After the Civil War, many African Americans began to straighten their hair. Madame C.J. Walker was raised in a family so poor they had to walk everywhere. But she invented a hair system that many people used. She became the first Black millionaire. She used her money to help Black citizens fight for their rights. And never had to walk to the store again.
Another famous Black inventor, Garrett Morgan, invented a hair straightening comb for men . He also invented a traffic signal and a gas mask. In 1916 a tunnel explosion trapped workers under lake Erie. He and his brother risked their lives with this new invention, and became famous for this successful rescue.
If you could travel back to their time, which inventor would you talk to? What questions would you ask?
With all that hair straightening, why didn’t cornrows just die out? One reason is that children were still using braids. History is usually all about adults. But this is a history where the kids played an important role.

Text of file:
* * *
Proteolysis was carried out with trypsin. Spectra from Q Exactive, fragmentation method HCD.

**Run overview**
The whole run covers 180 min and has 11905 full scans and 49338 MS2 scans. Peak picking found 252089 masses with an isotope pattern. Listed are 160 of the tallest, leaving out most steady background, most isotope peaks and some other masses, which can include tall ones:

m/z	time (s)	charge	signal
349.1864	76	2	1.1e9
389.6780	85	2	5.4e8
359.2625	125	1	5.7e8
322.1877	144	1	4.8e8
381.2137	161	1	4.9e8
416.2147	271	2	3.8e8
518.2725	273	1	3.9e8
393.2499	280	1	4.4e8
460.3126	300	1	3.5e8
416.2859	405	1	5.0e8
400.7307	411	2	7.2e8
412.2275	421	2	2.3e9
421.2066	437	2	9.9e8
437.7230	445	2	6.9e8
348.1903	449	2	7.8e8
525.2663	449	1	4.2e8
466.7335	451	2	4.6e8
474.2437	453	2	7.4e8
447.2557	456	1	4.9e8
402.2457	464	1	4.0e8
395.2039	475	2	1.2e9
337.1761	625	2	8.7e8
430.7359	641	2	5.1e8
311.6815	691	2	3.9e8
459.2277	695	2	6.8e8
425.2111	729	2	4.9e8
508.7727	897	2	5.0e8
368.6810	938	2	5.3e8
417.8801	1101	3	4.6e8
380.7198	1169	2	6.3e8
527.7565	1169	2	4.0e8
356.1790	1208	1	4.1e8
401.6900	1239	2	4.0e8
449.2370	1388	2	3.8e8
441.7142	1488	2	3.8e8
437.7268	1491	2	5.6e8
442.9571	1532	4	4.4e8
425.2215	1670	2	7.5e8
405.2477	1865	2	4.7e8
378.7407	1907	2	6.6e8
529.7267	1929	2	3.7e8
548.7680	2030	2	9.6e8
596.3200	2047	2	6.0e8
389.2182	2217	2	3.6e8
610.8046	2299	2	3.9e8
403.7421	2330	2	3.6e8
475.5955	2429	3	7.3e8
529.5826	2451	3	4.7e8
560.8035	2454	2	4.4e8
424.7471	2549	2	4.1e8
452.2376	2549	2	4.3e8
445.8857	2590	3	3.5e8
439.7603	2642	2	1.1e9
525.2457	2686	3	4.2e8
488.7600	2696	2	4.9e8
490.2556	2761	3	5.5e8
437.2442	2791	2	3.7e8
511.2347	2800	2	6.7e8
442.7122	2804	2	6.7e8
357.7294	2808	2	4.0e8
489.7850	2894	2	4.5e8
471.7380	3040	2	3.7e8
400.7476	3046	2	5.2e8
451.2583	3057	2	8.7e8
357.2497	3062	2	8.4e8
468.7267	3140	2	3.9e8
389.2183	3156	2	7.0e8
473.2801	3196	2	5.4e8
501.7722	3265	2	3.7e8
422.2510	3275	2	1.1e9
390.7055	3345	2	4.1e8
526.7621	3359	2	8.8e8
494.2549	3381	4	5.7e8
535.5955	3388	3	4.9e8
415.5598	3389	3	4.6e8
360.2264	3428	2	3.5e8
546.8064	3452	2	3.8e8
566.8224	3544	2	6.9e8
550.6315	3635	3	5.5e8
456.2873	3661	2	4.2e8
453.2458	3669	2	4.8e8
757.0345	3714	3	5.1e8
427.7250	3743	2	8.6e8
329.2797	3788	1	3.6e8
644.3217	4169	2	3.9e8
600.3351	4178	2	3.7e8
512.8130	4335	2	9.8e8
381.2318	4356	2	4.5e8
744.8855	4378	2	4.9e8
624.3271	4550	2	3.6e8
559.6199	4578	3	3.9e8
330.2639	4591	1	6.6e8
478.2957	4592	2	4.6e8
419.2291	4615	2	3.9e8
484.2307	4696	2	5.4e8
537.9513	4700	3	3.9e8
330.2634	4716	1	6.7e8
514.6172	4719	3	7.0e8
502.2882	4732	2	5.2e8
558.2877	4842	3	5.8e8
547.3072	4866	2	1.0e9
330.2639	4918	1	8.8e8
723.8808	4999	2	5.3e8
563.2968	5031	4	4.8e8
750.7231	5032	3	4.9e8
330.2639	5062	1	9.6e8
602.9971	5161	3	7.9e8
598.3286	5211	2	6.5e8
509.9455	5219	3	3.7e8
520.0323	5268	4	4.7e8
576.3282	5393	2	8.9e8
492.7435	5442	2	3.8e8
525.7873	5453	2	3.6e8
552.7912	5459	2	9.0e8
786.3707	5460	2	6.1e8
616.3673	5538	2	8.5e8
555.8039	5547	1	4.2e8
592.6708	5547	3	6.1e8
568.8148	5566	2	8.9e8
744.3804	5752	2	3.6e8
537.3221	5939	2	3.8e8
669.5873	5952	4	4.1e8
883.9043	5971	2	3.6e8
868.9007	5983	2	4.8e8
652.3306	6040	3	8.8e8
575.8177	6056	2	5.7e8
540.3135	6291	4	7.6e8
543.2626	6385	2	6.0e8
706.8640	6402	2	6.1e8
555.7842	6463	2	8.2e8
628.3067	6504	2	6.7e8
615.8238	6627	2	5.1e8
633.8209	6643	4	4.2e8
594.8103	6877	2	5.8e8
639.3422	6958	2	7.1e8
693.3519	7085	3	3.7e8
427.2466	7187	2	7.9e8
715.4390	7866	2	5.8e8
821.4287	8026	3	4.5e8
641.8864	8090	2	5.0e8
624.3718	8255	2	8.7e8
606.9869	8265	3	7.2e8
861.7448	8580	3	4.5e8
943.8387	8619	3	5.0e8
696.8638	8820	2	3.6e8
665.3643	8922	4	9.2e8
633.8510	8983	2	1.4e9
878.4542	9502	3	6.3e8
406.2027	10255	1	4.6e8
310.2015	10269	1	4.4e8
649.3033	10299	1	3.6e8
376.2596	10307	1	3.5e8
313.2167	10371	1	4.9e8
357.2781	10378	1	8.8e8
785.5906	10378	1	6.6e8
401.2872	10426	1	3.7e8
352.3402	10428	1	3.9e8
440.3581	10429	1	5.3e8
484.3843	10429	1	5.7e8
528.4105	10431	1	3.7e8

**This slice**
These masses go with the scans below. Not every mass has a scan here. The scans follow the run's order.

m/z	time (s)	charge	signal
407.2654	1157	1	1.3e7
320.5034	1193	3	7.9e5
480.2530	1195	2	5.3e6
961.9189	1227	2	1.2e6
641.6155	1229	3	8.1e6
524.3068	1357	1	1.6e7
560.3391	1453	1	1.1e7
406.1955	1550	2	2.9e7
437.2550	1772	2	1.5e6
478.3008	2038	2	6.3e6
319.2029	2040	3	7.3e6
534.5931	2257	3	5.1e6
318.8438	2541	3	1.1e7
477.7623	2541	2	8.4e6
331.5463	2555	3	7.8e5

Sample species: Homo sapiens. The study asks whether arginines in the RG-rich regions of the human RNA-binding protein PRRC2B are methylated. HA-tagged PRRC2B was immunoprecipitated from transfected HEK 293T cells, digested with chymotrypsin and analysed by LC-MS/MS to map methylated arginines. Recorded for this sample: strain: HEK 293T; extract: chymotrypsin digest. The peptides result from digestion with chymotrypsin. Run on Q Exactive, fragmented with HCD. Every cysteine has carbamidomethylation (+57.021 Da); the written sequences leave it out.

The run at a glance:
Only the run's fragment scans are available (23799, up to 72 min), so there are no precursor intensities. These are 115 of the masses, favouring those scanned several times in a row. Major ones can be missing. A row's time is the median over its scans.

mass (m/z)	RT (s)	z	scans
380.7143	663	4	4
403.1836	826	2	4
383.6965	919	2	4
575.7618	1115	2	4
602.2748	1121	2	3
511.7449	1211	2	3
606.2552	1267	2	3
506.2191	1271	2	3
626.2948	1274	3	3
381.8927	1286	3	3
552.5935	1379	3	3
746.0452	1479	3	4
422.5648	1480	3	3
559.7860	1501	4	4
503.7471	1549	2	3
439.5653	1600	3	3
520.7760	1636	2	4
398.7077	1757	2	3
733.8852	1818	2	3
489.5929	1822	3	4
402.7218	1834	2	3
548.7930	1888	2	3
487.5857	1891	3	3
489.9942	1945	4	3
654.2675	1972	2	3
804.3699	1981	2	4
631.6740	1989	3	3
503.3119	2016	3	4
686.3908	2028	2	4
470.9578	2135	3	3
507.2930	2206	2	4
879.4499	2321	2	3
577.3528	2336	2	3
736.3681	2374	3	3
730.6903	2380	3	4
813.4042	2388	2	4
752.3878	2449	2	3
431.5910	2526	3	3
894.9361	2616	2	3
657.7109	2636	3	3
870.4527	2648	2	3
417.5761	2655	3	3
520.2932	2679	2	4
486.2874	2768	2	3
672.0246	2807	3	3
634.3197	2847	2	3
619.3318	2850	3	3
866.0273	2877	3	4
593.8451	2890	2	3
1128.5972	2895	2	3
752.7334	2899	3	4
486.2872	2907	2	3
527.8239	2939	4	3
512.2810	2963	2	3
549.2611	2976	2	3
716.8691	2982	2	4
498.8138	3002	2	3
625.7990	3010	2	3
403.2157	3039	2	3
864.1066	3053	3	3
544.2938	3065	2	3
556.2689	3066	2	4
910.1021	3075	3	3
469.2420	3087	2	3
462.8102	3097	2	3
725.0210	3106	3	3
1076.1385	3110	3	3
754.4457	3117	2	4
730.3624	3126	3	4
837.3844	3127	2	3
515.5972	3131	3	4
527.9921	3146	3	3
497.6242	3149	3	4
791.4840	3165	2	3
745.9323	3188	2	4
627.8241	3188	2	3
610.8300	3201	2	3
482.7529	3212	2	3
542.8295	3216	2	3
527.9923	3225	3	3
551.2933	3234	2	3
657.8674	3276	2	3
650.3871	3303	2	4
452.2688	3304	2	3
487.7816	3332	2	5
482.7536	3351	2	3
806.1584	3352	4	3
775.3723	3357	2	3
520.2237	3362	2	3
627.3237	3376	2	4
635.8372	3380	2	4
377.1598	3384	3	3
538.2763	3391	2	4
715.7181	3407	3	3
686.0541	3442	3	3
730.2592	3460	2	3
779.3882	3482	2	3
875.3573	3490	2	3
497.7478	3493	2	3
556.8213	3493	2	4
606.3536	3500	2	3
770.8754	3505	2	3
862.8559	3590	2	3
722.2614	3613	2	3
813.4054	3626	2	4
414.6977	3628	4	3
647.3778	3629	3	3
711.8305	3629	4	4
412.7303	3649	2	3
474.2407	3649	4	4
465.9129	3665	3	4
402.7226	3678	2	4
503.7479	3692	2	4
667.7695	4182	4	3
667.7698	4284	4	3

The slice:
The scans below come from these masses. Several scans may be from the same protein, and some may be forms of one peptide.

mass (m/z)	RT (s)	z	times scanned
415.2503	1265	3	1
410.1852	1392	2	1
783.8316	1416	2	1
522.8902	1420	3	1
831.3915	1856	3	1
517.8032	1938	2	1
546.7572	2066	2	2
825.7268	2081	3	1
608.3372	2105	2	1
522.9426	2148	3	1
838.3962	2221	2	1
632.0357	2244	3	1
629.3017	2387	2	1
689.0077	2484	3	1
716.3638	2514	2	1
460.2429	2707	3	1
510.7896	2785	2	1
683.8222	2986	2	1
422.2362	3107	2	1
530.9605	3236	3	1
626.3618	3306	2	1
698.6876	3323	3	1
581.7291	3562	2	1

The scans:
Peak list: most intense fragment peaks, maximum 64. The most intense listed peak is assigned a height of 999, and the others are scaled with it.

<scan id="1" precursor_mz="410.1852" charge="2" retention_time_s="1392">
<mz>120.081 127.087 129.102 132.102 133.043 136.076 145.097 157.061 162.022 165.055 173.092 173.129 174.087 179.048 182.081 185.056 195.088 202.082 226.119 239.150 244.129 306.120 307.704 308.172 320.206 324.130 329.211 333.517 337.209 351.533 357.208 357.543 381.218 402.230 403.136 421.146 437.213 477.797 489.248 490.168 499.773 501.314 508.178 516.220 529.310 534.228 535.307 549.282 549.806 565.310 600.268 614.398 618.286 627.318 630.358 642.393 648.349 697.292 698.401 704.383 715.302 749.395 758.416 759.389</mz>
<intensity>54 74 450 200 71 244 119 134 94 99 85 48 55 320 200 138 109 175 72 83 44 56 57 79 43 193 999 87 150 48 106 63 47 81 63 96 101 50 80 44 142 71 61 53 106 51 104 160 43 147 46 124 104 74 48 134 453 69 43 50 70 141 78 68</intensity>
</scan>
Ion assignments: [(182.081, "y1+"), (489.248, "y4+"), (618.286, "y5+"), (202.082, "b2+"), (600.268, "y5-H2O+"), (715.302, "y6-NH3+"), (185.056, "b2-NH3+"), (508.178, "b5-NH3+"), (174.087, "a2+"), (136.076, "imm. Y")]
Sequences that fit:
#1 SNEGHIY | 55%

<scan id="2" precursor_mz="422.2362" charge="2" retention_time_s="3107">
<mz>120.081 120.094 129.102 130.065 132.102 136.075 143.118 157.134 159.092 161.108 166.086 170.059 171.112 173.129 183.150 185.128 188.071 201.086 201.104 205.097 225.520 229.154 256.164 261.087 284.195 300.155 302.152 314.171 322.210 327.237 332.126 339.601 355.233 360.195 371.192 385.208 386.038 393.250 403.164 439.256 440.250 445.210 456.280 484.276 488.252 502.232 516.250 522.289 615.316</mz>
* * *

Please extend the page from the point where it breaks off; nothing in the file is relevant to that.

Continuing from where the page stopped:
When Martin Luthur King and others began to protest for Black rights in the 1950s, some artists decided to visit Africa and learn more about their roots. Artist John Biggers was surprised to learn that some of the cornrows hair styles he had seen all his life were the same ones he could see in Africa. So he created this drawing.
The comb in her hair is traditional in Africa. 20 years later, a design for making this comb in plastic was invented by African American designers Samuel Bundles Jr., and Henry Childrey.
Did they get the idea from African examples like this? Or by a tradition in America? Or just their own new invention? What do you think?
This is a choice Cicely Tyson had to make in 1962. She chose to wear cornrows and became the first woman to wear the style on TV! By 1969, the African-roots style had become very popular.
Imagine getting your big break in TV as a Black woman in the 1960s.
Would you pick a hairstyle that helps you blend into the crowd, or take a risk and wear your hair in a style that was never seen before on TV?